Do you have any recommendations?

noiasca:
00) What makes it necessary to connect the Arduinos? Why even do you need several Arduinos? Which distances are between the Arduinos and how long is your "Bus" in total from the "Master" to the the last Arduino?

As I said before, every Arduino has a Shield to deal with. And the number of Slaves can increase over time, depending on needs. So, this structure is the best. One master, multiple slaves.
The distance is very low. 20-30 cm max. All Arduinos are connected into a hub, so, the distance between each Adruino is the same.

I have the same thoughts as noiasca.

When you have 10 Arduinos at 20 cm around a single star point, then the total length is still 2 meters.

Does any Arduino board do something with power ? Could there be a ground current that can disturb the I2C signal ?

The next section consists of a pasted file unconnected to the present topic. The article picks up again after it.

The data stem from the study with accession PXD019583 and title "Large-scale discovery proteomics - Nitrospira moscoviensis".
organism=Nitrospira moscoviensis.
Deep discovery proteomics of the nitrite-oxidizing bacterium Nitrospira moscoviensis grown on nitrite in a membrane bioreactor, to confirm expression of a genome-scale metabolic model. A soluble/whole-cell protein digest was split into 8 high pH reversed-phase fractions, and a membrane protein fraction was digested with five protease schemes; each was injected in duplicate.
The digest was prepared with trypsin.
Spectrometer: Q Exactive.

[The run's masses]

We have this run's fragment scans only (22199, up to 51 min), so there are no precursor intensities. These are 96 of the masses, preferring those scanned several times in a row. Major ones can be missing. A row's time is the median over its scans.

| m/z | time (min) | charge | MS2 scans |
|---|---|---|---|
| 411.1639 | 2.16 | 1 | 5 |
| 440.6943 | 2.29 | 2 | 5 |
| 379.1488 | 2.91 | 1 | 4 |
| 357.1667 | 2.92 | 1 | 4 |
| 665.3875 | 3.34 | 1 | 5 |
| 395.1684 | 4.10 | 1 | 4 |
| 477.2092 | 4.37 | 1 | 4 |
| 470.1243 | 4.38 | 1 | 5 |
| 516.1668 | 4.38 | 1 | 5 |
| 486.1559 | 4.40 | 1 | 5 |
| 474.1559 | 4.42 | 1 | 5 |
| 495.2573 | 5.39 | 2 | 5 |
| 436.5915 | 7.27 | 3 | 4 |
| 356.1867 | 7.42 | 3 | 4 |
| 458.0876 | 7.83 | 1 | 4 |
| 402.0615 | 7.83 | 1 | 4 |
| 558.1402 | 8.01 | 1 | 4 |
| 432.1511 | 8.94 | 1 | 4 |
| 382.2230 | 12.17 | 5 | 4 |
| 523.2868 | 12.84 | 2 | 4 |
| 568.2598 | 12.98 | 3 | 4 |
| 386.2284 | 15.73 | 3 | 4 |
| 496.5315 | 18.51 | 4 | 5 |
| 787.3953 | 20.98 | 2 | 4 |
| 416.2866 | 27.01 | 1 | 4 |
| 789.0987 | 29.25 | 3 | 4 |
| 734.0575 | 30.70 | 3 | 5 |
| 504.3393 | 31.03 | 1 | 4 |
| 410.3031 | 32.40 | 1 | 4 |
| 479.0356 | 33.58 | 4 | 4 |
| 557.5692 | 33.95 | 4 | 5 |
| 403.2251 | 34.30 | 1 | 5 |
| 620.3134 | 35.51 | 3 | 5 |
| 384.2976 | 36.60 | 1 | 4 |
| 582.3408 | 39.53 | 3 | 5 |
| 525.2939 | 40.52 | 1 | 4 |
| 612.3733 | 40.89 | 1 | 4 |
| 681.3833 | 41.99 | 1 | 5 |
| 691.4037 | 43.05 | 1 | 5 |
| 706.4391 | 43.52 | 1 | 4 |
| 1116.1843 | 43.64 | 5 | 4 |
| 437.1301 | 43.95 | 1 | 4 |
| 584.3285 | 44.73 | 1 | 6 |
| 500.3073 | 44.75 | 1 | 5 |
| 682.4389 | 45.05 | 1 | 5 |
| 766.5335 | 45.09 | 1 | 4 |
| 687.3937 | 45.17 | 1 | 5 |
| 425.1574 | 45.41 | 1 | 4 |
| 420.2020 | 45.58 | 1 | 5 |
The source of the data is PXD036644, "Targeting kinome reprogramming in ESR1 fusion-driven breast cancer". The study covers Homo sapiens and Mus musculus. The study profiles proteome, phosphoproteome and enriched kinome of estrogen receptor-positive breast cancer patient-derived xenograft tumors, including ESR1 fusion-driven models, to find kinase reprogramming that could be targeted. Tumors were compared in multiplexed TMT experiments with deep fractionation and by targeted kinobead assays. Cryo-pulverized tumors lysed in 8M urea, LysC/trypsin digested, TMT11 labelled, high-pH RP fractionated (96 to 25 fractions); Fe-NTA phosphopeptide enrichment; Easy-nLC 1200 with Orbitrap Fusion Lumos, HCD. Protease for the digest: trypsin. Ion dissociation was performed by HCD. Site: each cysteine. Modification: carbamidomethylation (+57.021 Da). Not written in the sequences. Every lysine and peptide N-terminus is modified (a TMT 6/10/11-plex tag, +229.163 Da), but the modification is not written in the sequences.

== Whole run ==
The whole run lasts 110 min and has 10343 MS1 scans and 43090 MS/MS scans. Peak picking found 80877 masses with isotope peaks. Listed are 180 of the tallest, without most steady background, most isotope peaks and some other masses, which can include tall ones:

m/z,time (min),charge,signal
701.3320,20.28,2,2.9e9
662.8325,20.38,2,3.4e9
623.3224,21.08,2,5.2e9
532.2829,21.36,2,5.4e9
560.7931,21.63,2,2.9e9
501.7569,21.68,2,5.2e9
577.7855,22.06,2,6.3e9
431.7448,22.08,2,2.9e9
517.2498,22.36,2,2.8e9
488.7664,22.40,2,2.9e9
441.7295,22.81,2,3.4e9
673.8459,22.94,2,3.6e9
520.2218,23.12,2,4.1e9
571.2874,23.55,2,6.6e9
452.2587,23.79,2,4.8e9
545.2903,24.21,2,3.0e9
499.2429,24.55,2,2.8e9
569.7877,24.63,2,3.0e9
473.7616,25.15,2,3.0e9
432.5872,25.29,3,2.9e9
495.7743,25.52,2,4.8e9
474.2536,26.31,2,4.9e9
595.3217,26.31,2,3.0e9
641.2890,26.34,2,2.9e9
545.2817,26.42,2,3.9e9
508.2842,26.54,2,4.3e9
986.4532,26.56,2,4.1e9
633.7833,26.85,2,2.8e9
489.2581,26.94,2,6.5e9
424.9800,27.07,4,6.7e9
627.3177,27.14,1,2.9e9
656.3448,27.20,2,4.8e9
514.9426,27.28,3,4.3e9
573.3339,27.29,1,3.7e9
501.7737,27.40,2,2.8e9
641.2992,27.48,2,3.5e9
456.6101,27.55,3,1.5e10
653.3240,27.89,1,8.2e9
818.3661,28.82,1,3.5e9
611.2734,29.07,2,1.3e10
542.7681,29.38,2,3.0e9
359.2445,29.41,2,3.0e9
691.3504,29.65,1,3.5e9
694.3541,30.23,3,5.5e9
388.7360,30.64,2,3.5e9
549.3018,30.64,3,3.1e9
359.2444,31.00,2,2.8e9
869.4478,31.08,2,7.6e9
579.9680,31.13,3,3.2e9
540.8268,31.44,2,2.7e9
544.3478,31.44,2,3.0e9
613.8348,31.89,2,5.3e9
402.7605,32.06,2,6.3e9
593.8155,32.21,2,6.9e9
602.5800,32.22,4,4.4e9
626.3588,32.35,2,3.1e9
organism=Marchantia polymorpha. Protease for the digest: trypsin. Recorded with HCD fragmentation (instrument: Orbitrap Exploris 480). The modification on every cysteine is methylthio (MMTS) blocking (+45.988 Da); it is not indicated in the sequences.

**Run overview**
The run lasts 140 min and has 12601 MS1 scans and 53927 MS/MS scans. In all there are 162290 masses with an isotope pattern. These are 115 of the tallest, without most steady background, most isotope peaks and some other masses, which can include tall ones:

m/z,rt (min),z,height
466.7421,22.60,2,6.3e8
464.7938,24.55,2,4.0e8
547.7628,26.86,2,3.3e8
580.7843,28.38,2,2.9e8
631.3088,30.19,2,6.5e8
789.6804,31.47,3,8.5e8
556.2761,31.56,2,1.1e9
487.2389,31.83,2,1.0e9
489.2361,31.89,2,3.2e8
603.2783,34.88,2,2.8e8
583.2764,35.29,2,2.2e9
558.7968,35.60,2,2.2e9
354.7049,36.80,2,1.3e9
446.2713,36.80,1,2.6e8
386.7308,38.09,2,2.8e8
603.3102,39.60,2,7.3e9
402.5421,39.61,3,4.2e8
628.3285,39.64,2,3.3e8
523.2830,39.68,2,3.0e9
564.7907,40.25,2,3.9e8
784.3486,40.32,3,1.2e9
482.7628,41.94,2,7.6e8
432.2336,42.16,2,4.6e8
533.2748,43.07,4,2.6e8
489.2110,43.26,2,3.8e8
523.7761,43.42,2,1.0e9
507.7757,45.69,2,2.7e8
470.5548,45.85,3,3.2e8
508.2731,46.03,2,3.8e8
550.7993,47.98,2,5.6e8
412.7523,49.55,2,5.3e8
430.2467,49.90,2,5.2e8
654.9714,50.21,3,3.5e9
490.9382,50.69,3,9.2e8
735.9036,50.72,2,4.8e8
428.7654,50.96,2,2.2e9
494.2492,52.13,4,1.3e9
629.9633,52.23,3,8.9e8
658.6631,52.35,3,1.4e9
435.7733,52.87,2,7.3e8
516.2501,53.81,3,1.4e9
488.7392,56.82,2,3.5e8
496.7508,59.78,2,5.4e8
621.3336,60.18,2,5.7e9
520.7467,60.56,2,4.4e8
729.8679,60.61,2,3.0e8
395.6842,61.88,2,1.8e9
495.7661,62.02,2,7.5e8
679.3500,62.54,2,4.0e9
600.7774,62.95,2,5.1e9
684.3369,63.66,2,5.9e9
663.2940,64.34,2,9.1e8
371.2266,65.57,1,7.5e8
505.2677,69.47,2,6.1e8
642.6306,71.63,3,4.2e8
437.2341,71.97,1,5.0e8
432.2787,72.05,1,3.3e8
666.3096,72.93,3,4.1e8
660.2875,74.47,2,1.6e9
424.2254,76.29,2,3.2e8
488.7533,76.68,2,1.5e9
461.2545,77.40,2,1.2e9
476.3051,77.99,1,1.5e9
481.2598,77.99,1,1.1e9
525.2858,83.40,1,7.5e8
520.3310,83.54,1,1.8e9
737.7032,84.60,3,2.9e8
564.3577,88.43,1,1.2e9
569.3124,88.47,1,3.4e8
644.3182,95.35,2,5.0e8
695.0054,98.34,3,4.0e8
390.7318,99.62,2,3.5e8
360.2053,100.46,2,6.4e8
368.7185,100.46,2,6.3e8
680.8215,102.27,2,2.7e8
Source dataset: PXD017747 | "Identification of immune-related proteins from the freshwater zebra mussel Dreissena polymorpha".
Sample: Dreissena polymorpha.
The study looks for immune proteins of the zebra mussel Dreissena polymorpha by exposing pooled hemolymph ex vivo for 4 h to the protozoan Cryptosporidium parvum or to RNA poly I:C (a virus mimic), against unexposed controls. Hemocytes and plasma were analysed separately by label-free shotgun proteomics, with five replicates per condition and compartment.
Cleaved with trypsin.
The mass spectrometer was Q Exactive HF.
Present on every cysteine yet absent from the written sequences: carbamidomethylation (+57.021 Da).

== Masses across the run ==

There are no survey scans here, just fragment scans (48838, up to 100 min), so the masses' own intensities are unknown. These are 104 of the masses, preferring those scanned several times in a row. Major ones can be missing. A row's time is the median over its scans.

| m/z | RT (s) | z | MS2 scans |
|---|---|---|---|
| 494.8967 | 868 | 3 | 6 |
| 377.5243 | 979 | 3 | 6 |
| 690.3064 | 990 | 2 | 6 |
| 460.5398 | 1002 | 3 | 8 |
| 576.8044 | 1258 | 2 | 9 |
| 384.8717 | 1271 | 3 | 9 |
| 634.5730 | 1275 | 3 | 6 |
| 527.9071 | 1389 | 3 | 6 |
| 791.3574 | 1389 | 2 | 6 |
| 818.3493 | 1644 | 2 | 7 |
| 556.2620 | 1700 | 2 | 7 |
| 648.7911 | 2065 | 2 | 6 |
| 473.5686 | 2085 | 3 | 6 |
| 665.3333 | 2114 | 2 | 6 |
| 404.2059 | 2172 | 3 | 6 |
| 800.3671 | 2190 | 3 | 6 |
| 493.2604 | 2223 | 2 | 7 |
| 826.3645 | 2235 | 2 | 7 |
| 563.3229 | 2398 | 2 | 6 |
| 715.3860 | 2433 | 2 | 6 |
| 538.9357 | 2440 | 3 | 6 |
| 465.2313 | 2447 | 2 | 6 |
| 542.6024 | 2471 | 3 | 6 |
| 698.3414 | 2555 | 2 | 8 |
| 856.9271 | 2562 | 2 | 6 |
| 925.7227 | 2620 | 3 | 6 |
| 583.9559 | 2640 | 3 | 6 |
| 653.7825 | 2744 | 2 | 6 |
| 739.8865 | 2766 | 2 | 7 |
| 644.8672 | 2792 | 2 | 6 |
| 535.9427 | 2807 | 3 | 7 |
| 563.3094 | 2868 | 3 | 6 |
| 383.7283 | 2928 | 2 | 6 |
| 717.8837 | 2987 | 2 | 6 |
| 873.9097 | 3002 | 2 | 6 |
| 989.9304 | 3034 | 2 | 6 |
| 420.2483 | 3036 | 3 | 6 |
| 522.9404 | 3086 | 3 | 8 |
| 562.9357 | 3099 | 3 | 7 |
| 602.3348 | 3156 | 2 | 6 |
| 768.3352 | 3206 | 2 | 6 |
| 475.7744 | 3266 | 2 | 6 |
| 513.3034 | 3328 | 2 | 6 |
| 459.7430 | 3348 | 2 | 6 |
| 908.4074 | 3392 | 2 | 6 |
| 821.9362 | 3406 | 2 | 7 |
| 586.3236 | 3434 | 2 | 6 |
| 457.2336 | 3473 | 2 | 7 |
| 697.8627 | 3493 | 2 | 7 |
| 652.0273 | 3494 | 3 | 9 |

The I2C bus has three wires: SDA, SCL and GND. Without a good ground, there can be no good I2C bus.

Do you have pullup resistors ?
Nice pictures about the pullup resistors: Gammon Forum : Electronics : Microprocessors : I2C - Two-Wire Peripheral Interface - for Arduino.

Starting with Arduino IDE 1.8.13, the Wire library has timeouts for the low level SDA and SCL signals. The bus is not waiting for another master, it is somehow stuck. When you use the timeouts, you should be able to revive the I2C bus.

Can you show all of your sketches ? When you have delays, or Serial functions, or String functions or other fancy things in the onReceive and onRequest handlers, then it is a software problem. Since almost everyone does that, you should let us have a look at your onReceive and onRequest handlers.

If you use flat ribbon cable, don’t put SDA and SCL next to each other. Don’t use a flat ribbon cable for I2C to begin with.